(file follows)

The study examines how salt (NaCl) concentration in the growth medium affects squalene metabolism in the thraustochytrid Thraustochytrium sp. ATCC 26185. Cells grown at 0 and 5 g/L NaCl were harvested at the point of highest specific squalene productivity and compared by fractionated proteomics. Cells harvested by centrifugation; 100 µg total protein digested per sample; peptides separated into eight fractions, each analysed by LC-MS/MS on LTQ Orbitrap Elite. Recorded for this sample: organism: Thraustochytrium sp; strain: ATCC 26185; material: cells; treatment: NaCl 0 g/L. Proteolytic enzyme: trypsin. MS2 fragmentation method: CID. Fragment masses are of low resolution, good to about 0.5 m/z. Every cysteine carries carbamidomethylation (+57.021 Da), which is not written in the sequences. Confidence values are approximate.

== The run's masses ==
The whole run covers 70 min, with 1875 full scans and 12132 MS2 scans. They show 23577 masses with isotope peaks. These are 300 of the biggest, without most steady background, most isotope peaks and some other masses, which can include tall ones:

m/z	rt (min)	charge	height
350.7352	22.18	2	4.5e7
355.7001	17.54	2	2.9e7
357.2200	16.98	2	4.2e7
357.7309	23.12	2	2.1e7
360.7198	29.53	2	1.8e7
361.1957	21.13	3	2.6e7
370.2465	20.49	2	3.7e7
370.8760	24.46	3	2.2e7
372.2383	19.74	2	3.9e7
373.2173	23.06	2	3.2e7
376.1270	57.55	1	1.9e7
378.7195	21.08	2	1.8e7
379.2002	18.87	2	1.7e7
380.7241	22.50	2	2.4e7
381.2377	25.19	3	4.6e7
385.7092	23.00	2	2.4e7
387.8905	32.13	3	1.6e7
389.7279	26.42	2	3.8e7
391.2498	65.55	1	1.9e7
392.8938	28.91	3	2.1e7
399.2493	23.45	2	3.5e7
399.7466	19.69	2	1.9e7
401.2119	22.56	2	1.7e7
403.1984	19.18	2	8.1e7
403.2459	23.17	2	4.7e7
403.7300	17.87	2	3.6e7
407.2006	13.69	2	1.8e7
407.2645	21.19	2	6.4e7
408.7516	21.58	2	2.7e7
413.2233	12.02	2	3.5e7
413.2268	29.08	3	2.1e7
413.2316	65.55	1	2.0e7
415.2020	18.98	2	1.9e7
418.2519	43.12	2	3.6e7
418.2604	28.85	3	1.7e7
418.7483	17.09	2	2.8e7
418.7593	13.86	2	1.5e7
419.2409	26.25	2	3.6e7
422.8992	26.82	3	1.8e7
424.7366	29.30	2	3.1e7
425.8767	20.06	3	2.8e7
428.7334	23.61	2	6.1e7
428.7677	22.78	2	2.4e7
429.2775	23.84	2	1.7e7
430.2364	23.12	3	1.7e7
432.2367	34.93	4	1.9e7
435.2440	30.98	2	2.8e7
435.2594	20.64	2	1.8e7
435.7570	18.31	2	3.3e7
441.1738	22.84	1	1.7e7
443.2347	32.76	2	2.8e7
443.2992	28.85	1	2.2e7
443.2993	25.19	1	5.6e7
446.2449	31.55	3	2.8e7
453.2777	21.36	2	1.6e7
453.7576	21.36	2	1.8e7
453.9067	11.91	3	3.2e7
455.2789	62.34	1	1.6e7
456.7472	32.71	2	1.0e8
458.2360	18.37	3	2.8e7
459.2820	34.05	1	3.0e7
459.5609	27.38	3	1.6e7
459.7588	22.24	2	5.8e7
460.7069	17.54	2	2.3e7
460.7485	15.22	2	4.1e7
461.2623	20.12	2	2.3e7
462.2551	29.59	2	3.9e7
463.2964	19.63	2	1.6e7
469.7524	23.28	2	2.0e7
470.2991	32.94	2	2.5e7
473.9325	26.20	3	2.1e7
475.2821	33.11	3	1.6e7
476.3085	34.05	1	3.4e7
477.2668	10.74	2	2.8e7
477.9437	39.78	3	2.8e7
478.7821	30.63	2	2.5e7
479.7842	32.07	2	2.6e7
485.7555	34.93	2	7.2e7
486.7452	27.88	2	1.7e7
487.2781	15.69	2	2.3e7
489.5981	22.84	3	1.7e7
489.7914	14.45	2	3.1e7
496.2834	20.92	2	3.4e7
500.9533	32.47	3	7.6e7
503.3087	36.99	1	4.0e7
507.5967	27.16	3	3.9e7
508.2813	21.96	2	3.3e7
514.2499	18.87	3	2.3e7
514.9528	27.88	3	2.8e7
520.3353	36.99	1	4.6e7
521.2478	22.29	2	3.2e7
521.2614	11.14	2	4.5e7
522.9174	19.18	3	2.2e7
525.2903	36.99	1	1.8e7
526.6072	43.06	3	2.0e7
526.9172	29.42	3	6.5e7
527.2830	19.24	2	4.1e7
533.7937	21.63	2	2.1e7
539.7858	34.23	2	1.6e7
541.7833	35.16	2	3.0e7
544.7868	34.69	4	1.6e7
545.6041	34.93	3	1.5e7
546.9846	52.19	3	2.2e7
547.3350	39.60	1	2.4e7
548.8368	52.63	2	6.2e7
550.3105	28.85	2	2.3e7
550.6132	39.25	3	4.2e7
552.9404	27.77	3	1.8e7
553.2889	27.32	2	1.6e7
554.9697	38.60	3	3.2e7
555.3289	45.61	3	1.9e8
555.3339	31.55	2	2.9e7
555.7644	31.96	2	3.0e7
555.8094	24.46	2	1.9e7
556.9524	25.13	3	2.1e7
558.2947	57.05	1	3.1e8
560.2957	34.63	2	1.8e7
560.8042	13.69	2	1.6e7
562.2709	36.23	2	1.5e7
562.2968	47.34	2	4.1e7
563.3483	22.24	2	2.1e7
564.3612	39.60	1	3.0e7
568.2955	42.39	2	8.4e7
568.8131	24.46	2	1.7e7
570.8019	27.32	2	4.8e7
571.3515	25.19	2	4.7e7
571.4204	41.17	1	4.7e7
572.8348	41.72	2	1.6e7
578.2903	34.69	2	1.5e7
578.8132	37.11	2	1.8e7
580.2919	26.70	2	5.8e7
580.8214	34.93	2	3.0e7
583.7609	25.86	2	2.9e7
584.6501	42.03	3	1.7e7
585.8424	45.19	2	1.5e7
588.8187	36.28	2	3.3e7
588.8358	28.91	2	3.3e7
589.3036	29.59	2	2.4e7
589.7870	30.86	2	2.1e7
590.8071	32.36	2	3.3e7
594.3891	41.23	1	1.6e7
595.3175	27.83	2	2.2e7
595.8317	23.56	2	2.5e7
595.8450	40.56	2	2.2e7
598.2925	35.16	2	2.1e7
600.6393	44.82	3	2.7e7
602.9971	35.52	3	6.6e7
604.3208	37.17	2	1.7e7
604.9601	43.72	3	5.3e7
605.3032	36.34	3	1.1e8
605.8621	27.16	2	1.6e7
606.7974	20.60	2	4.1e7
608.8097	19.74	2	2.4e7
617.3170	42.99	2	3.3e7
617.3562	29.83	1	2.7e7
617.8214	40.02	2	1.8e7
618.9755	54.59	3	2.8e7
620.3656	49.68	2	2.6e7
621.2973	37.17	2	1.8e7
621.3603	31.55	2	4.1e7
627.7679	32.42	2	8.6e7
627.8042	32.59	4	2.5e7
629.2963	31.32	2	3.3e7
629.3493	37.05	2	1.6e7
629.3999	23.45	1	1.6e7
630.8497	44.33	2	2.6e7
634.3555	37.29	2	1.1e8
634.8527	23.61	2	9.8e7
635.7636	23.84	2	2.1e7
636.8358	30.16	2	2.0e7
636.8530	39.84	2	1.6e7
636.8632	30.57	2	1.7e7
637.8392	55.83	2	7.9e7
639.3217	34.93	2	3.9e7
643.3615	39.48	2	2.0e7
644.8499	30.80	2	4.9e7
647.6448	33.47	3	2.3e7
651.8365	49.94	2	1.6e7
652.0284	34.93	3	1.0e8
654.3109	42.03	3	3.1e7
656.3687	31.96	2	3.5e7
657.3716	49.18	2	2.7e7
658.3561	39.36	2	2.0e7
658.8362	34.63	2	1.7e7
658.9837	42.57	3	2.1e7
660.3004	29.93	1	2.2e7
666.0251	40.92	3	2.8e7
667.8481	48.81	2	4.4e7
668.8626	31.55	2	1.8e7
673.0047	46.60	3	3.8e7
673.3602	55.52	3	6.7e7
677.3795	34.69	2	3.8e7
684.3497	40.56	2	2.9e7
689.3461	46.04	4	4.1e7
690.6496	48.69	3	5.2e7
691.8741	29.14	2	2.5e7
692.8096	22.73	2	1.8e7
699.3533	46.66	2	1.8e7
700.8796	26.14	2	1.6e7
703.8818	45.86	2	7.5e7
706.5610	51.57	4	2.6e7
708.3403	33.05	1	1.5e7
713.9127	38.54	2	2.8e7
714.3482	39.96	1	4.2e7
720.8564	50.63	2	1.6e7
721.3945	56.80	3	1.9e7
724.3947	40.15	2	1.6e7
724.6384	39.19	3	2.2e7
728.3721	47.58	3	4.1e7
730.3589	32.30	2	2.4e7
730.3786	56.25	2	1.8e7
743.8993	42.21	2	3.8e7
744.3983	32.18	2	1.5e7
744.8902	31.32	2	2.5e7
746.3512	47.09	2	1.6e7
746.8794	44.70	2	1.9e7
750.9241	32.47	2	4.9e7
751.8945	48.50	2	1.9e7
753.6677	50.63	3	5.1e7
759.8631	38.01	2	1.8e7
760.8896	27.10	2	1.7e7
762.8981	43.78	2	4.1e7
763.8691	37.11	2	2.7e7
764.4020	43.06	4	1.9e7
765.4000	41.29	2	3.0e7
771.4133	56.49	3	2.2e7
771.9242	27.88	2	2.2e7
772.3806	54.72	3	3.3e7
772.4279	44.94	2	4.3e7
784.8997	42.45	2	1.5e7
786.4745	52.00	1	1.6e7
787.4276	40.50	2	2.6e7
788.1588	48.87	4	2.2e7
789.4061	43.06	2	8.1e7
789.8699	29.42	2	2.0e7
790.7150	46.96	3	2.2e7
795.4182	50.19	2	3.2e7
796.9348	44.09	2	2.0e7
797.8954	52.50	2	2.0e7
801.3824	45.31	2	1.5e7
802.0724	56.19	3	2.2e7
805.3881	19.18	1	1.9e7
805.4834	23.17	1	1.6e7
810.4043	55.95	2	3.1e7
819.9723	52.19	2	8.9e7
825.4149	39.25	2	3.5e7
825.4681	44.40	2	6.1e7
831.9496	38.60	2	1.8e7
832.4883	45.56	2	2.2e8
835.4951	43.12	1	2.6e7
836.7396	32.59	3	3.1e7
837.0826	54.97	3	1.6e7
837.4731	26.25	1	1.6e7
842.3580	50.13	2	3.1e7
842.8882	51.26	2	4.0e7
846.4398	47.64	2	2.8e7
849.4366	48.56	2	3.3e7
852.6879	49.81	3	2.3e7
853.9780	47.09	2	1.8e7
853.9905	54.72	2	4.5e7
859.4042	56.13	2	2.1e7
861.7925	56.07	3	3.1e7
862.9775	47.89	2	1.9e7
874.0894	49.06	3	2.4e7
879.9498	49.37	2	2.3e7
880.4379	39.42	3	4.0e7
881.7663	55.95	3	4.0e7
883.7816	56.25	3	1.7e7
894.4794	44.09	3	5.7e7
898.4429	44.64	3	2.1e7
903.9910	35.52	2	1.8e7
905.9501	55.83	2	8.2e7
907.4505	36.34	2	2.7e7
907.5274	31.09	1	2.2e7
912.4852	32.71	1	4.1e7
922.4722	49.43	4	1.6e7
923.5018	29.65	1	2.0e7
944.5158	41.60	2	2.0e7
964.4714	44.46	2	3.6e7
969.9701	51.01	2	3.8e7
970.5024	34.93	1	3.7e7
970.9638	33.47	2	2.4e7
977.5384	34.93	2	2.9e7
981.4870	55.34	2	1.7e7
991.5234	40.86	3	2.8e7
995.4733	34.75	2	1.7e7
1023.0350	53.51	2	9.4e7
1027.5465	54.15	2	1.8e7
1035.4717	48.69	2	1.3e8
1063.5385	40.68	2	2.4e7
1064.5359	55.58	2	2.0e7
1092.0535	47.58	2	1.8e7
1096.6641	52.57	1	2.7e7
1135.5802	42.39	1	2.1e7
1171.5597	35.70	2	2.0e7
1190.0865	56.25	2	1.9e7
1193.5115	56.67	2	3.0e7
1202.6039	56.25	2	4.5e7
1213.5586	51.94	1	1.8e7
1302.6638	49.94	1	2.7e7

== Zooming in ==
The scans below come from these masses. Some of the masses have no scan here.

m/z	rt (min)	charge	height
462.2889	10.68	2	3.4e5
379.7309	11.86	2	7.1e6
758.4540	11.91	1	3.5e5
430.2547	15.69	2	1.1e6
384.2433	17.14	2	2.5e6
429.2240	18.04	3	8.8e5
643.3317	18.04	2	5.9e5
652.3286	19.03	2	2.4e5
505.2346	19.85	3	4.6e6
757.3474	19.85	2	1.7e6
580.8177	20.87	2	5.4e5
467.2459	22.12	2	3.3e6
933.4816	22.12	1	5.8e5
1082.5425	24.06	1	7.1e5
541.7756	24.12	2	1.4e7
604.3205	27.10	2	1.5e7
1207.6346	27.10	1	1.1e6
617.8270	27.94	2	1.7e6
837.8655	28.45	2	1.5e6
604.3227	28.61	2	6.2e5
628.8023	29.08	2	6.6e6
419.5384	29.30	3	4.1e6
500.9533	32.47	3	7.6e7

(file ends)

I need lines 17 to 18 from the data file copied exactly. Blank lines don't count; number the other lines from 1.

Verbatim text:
379.2002	18.87	2	1.7e7
380.7241	22.50	2	2.4e7